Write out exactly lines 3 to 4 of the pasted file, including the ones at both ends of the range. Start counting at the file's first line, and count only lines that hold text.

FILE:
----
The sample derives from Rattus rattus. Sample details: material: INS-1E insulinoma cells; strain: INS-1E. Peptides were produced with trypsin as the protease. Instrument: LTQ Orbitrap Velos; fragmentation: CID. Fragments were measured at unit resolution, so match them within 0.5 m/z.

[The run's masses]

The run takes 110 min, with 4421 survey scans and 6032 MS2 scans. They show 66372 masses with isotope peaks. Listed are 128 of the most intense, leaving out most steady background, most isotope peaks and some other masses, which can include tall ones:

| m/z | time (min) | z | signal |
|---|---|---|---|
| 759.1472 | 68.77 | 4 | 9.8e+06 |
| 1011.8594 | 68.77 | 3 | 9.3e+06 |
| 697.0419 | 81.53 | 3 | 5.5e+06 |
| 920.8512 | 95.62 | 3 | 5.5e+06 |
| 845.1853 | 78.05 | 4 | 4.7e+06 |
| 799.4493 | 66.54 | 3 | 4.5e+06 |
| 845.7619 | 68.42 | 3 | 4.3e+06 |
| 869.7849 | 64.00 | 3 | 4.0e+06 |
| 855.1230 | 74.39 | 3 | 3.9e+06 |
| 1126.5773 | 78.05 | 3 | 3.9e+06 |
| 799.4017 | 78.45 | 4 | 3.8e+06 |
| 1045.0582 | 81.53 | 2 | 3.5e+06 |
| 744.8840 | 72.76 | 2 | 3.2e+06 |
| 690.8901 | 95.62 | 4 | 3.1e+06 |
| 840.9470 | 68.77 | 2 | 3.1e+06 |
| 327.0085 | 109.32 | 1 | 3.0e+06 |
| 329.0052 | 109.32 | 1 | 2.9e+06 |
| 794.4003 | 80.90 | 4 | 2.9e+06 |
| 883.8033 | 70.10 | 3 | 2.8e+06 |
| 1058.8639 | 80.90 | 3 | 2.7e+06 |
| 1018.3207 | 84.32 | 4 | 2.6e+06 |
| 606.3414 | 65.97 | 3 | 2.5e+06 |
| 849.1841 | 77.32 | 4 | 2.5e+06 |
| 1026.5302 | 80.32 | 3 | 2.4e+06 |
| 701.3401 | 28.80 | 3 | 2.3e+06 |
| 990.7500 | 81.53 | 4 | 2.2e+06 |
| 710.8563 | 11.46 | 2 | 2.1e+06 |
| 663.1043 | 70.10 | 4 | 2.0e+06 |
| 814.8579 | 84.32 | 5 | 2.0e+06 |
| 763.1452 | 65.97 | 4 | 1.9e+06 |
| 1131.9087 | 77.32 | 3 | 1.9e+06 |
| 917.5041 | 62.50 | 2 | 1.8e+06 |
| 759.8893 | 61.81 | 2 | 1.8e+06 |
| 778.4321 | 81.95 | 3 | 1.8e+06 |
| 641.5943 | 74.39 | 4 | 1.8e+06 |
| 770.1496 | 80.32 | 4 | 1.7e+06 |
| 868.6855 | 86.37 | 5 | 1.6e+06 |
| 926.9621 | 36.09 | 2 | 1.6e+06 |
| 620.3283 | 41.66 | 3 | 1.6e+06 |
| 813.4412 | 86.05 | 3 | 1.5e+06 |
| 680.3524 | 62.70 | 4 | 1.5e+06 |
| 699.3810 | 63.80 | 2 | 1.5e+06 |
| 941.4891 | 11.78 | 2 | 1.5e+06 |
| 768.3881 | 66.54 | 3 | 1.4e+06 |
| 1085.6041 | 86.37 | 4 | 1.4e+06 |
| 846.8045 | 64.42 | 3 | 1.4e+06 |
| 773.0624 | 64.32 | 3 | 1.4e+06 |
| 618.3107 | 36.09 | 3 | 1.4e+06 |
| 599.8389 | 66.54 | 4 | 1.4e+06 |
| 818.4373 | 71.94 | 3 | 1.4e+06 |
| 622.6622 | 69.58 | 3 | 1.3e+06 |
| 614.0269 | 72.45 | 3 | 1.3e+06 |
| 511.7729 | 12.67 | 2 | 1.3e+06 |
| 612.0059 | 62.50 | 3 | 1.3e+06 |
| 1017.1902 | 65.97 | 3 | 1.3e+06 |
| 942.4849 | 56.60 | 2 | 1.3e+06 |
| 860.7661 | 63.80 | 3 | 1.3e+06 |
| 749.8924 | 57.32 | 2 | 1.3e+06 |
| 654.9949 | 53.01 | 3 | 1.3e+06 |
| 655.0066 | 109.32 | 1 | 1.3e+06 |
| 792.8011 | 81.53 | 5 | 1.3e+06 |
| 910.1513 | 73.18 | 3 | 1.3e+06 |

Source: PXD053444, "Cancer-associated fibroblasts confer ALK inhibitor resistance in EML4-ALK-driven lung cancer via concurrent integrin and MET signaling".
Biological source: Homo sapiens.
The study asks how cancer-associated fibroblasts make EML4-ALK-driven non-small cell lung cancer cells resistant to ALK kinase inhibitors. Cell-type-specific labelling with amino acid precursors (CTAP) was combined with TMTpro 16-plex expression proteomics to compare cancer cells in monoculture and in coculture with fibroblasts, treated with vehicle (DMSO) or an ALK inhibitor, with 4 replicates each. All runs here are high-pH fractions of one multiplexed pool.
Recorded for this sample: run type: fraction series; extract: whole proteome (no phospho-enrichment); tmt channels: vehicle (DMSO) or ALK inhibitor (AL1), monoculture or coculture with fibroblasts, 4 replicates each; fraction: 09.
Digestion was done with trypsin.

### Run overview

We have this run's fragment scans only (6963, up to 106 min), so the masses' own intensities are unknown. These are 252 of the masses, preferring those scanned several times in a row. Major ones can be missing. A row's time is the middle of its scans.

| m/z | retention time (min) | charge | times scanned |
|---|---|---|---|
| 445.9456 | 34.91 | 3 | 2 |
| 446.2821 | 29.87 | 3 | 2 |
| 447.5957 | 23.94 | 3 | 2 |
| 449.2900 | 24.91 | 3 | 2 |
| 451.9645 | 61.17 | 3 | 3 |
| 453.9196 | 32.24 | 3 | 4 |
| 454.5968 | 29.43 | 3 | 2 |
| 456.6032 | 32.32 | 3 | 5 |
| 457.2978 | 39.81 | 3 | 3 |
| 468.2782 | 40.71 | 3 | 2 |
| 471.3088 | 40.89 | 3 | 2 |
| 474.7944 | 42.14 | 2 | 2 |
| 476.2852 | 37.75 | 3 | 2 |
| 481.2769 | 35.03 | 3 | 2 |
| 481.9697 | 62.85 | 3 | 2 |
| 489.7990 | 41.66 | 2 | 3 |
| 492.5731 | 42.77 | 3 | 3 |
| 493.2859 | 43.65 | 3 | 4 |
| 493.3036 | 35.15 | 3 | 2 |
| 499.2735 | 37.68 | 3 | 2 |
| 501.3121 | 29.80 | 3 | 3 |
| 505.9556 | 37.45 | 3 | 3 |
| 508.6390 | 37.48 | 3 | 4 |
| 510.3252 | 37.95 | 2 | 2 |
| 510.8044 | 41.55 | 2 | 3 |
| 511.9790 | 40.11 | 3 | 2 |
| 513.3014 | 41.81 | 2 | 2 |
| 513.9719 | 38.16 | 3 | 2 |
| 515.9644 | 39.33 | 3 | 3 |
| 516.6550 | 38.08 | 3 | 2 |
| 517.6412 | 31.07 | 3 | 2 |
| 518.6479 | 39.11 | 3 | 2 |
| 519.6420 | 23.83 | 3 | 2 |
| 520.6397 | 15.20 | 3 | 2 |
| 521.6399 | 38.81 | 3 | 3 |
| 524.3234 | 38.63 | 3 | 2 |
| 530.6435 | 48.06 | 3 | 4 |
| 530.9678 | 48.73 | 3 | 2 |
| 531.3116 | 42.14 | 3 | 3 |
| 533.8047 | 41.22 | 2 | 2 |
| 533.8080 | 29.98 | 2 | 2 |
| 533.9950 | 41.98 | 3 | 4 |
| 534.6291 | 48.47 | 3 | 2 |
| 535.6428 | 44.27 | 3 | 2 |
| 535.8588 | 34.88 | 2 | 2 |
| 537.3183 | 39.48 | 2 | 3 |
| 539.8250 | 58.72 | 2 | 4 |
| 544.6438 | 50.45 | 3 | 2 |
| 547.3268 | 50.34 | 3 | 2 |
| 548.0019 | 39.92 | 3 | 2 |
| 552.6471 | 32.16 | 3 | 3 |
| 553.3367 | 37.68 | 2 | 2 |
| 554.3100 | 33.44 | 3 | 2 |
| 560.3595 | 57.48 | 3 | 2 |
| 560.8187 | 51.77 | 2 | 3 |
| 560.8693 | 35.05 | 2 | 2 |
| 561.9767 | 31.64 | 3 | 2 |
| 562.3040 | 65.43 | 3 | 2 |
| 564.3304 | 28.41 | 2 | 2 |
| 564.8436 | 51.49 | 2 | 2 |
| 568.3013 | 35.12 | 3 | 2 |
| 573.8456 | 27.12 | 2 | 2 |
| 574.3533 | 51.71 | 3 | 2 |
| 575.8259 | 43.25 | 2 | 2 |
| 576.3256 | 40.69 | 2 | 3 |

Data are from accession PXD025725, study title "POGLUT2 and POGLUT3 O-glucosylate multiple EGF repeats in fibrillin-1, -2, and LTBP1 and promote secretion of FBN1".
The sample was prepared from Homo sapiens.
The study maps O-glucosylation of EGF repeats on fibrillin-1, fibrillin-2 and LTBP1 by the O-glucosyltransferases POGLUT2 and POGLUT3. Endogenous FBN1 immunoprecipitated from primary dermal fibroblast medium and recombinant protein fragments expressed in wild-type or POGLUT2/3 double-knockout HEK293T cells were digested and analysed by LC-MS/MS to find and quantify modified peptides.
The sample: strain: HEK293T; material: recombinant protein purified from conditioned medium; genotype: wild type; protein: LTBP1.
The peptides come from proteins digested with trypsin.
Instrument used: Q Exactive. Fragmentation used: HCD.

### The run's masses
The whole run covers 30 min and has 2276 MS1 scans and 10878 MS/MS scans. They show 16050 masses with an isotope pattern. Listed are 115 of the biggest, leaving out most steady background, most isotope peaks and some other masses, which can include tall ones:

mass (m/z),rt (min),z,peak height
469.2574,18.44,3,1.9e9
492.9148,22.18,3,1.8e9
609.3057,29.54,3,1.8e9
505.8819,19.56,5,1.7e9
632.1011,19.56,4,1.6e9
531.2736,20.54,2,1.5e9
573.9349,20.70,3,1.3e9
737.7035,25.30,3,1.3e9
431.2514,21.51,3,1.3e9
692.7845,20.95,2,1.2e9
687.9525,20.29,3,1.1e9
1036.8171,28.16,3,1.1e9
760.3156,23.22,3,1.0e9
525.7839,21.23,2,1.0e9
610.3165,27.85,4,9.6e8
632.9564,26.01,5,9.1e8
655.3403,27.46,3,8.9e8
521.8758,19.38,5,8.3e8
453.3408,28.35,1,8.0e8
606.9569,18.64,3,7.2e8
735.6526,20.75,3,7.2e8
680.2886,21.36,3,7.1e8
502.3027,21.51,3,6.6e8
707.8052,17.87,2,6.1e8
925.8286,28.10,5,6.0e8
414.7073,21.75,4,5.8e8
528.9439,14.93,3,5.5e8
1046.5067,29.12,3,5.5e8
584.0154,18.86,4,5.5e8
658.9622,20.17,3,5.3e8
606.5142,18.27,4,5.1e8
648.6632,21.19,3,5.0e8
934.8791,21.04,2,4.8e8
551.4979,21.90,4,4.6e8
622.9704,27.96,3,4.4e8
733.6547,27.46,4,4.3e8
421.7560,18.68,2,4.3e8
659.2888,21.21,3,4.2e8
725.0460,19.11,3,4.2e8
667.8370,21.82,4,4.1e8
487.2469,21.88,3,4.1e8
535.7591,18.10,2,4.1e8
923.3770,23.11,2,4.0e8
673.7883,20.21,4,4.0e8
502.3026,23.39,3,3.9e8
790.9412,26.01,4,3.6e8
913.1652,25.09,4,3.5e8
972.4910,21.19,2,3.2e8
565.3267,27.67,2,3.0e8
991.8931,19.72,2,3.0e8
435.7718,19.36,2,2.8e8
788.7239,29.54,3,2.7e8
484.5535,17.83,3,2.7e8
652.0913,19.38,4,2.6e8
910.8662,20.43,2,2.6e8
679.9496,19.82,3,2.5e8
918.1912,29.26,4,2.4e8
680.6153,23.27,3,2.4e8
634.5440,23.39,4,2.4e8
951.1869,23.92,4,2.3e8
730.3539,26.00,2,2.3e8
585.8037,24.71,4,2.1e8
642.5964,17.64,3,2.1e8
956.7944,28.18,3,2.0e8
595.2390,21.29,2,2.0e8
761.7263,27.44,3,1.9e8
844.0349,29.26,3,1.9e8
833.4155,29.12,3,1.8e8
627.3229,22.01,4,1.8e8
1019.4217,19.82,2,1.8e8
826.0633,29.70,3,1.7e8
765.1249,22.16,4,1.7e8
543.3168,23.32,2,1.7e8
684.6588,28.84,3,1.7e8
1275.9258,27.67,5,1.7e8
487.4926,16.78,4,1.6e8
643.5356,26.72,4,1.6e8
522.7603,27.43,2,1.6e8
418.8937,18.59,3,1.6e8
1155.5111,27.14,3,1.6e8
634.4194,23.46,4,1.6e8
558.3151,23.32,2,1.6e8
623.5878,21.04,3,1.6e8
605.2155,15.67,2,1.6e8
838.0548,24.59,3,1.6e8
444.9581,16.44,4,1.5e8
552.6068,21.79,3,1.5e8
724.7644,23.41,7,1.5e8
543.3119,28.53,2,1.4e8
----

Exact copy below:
The run takes 110 min, with 4421 survey scans and 6032 MS2 scans. They show 66372 masses with isotope peaks. Listed are 128 of the most intense, leaving out most steady background, most isotope peaks and some other masses, which can include tall ones:

| m/z | time (min) | z | signal |